One week from the grand finale, and a week after the best episode in the series, I was pretty convinced this episode might be a dud, even if it was written by Neil Gaiman. Sadly no human embodiment of the TARDIS in his latest story, instead, a return for the Cybermen and a decrepit theme park. More fantastic sets and great CGI, which made up for the slightly effeminate Cybermen. How on earth did the designers manage to make robots that sashay?
The centrepiece of the episode was a phenomenal solo piece from Matt Smith, playing our Dr and a Cyber Dr alternately. It was a truly extraordinary piece of character acting, easily up there with anything from David Tennant’s beloved incarnation. Smith’s later scene playing the two Drs while interacting with Clara was also excellent, this time thanks to some real spark and vigour from Jenna-Louise Coleman, who I must say I’m growing rather fond of. I also really liked having more of the kids in the show, and how central they were to the plot, rather than annoying appendages.
Less easy to understand was the type-casting and underuse of Tamzin Outhwaite as an army officer. There was nothing wrong with her performance but she was hardly central to the show. Again, a great scene with Coleman as they squared off for authority. I’d like to see Outhwaite come back again with a bigger part to play, think of Celia Imrie in the first episode, or Sarah Lancashire from several seasons ago. Also underused was Jason Watkins, a great British character actor, who I always feel has the potential to be the next Toby Jones. I think this must be a testament to how much actors want to be involved in Doctor Who, they will take any part, however small.
The best surprise of this episode, for me at least, was Warwick Davis. I’m sure everyone is much more informed than me, but I only know Davis as the inside of many an iconic sci-fi robot and as a collaborator with Ricky Gervais. Safe to say, I haven’t seen any of those collaborations. So to discover that Davis is a fantastic actor with great charm and authority was a delight. I hope his character, Porridge/the Emperor, comes back in a later episode, hopefully for his wedding. His proposal to Clara was an adorable moment, likewise the Dr’s slight cluelessness.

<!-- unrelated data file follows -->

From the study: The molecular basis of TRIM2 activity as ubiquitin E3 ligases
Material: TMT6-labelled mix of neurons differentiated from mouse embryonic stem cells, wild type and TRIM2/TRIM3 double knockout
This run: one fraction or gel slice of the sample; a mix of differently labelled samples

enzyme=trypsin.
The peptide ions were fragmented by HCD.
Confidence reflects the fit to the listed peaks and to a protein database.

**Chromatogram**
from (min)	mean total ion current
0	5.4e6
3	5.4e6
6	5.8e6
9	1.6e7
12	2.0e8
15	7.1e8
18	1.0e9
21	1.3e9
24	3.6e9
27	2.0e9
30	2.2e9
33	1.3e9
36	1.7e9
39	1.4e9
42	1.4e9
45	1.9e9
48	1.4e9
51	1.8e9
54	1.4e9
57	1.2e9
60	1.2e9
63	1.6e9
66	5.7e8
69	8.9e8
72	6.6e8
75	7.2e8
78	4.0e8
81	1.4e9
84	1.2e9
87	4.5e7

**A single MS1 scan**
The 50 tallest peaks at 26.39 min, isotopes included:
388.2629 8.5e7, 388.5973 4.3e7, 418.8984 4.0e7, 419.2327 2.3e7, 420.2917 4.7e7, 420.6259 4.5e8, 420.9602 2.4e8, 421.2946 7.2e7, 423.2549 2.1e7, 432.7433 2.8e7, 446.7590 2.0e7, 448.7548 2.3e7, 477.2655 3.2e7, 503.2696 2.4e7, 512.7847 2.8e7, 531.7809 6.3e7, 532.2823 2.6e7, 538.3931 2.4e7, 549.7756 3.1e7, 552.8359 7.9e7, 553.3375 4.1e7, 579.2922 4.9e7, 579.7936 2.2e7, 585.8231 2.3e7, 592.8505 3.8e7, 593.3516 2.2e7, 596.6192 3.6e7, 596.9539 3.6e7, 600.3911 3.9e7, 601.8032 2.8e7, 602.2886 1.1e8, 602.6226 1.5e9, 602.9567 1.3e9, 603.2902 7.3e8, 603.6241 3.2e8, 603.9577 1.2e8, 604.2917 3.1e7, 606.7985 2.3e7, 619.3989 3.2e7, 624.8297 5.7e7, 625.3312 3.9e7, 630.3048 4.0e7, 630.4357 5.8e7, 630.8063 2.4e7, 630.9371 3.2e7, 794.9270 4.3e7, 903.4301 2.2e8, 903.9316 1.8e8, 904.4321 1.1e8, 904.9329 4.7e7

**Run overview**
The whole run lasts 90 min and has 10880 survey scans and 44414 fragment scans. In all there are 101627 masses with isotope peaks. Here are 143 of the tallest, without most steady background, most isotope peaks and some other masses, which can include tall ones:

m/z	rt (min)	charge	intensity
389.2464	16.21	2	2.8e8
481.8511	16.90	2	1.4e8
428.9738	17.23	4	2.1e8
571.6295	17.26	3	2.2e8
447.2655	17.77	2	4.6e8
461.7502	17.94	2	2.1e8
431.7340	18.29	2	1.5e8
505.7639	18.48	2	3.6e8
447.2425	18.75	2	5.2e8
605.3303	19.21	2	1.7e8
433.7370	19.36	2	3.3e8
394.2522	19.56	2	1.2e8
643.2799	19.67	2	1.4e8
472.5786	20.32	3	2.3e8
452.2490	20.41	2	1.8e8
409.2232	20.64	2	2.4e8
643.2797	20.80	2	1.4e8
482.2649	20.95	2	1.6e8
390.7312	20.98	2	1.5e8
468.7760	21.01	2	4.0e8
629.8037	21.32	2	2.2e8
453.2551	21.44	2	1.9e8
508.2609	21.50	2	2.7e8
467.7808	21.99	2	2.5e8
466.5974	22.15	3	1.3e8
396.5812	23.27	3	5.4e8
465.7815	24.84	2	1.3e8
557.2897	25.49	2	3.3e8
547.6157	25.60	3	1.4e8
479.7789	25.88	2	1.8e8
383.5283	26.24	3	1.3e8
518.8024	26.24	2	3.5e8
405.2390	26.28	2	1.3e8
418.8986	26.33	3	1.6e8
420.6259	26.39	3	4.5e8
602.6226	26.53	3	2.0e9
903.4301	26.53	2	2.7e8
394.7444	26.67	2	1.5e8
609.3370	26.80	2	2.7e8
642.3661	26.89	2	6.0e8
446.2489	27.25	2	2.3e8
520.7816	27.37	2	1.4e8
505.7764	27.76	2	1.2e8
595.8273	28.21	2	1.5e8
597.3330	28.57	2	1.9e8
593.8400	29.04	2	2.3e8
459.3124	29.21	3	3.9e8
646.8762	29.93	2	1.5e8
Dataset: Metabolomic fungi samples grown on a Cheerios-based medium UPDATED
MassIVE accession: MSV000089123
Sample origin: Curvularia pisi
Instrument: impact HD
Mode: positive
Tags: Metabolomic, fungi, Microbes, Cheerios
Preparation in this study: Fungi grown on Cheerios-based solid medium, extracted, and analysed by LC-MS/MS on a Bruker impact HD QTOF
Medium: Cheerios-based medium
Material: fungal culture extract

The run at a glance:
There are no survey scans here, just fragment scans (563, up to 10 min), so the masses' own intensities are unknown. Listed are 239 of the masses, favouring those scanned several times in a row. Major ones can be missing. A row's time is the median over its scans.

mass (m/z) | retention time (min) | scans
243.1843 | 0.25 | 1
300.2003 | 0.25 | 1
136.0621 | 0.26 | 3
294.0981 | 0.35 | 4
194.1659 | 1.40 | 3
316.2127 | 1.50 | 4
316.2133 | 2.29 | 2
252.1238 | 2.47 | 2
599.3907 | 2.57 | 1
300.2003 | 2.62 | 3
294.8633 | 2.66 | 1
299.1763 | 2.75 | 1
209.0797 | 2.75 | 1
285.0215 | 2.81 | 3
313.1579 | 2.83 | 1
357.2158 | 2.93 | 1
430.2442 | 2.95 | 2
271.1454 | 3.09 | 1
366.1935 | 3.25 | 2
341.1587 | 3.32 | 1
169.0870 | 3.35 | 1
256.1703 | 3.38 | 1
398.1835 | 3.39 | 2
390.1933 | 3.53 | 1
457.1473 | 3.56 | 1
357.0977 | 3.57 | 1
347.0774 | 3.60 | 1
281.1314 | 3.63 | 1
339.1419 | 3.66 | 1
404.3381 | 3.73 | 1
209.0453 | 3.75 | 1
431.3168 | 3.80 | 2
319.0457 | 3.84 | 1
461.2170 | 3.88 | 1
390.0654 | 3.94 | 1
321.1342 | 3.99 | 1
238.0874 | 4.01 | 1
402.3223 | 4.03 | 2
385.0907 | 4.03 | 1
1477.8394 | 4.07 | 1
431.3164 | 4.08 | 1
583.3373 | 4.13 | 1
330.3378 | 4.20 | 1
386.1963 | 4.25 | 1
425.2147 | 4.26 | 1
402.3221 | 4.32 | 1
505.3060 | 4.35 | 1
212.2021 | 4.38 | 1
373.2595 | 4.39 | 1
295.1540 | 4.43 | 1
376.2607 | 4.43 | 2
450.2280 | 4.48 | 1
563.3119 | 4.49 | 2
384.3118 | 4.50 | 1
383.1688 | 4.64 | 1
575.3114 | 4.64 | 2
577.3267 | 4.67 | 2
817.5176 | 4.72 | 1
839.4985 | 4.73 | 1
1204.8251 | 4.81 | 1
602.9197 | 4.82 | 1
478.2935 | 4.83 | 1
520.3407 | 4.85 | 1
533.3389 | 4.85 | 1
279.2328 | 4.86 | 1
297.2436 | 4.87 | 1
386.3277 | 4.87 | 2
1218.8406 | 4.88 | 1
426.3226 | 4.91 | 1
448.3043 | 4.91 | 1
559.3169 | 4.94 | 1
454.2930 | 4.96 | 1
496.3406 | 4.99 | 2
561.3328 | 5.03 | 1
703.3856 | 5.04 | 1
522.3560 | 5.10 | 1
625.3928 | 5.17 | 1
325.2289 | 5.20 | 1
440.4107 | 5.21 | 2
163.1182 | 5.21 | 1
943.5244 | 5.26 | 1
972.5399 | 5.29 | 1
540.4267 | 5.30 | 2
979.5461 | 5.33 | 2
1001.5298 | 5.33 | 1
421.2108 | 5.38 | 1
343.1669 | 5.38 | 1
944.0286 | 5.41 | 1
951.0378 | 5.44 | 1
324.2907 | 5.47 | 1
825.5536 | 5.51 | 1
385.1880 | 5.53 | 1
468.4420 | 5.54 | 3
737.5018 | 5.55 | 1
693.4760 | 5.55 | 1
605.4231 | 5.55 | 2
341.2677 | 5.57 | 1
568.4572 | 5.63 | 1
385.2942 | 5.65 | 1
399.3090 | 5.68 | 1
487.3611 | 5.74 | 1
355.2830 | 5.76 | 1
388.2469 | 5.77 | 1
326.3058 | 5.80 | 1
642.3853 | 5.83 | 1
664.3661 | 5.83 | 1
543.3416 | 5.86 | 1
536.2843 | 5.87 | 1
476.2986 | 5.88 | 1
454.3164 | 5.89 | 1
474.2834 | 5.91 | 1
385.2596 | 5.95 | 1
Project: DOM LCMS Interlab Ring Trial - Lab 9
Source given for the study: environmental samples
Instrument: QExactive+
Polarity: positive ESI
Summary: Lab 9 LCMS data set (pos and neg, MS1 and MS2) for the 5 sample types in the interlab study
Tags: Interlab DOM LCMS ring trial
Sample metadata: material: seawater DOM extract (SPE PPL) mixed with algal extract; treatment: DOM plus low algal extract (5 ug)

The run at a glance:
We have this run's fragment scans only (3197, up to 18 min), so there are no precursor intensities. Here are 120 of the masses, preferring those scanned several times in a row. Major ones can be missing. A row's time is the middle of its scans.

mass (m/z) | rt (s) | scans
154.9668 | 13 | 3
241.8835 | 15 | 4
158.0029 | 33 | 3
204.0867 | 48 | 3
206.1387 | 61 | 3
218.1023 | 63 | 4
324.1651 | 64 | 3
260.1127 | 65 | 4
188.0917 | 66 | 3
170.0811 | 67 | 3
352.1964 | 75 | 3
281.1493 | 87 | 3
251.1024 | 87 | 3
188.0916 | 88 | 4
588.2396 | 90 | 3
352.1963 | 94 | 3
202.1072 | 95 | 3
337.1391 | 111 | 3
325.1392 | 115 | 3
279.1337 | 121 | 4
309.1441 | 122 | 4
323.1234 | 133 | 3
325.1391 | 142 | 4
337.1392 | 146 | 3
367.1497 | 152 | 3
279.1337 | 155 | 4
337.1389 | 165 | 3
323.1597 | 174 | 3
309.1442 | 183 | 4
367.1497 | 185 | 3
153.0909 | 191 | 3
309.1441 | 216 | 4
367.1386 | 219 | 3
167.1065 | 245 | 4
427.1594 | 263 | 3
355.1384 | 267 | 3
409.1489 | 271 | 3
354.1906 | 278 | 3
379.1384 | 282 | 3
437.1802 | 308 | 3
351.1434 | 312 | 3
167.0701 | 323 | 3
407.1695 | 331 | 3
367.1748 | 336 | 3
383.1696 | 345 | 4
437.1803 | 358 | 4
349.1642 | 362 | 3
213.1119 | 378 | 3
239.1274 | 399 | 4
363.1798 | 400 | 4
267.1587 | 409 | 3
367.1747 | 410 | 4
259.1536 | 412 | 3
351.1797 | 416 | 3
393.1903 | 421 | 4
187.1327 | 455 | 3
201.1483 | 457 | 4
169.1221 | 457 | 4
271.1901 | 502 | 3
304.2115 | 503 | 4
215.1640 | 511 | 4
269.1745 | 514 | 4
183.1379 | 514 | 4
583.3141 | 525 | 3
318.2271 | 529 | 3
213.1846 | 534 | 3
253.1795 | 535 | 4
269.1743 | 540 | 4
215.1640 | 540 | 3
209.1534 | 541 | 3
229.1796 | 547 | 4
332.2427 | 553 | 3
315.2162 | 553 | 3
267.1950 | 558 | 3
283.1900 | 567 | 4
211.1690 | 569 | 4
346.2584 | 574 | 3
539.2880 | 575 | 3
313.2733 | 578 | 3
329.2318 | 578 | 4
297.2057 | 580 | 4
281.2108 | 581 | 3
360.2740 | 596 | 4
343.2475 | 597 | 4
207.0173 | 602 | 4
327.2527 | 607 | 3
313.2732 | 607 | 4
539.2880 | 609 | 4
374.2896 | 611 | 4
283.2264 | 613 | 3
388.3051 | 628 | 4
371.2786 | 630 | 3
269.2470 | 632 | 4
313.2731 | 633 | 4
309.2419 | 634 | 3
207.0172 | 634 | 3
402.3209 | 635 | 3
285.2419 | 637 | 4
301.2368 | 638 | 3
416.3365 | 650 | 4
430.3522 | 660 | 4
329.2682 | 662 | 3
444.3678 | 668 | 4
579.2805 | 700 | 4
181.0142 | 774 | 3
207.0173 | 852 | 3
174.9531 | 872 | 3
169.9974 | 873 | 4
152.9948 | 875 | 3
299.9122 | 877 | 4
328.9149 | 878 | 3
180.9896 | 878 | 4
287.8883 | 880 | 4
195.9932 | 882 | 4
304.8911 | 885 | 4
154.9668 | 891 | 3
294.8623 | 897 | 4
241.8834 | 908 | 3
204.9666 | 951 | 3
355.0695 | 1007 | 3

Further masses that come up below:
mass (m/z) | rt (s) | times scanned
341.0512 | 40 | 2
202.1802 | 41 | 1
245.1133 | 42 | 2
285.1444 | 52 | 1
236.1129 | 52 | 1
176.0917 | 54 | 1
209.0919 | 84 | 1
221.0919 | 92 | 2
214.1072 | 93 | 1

There have been several signifiers that this series is leading up to the 50th anniversary episode and Gaiman wrote in a couple of treats. Using the device of the Cyber Dr being in our Dr’s head with access to his memories, we had a lovely slideshow of the former Drs that I’m sure had lifelong fans sighing with pleasure. While I admit to being momentarily puzzled at the Cyber Dr suddenly speaking in a Northern accent, once he yelled Tennant-era catchphrase ‘Alonsi’ I caught on that Smith was doing a (terrible) impression of Christopher Ecclestone. Which is a good moment for me to say that I’ve always felt sorry for Ecclestone. His Dr was brilliant. It got me hooked on the show, and regenerated it from a creaking cult classic to the flagship it is today. Tennant came along and made the part his own, and while I cannot praise the 10th Dr enough (or the 11th for that matter) let’s take a moment to reflect on the genius of Ecclestone. And while we’re reflecting on that, let’s also consider these questions for next week:
- Clara is the Impossible Girl. But what is the key to her mystery? Doppleganger? Timelord? Daughter of a prominent former character?
- Will the return of the 10th Dr and Rose be a flashback cameo or integral to the plot?
- I know we know that River Song is dead, but still, why are we seeing her tombstone next week?
- What epic surprises does Moffatt have in store for us.
- Finally (and yes I know it’s cheesy but it is THE question) Doctor Who?
Contributed by Victoria Prior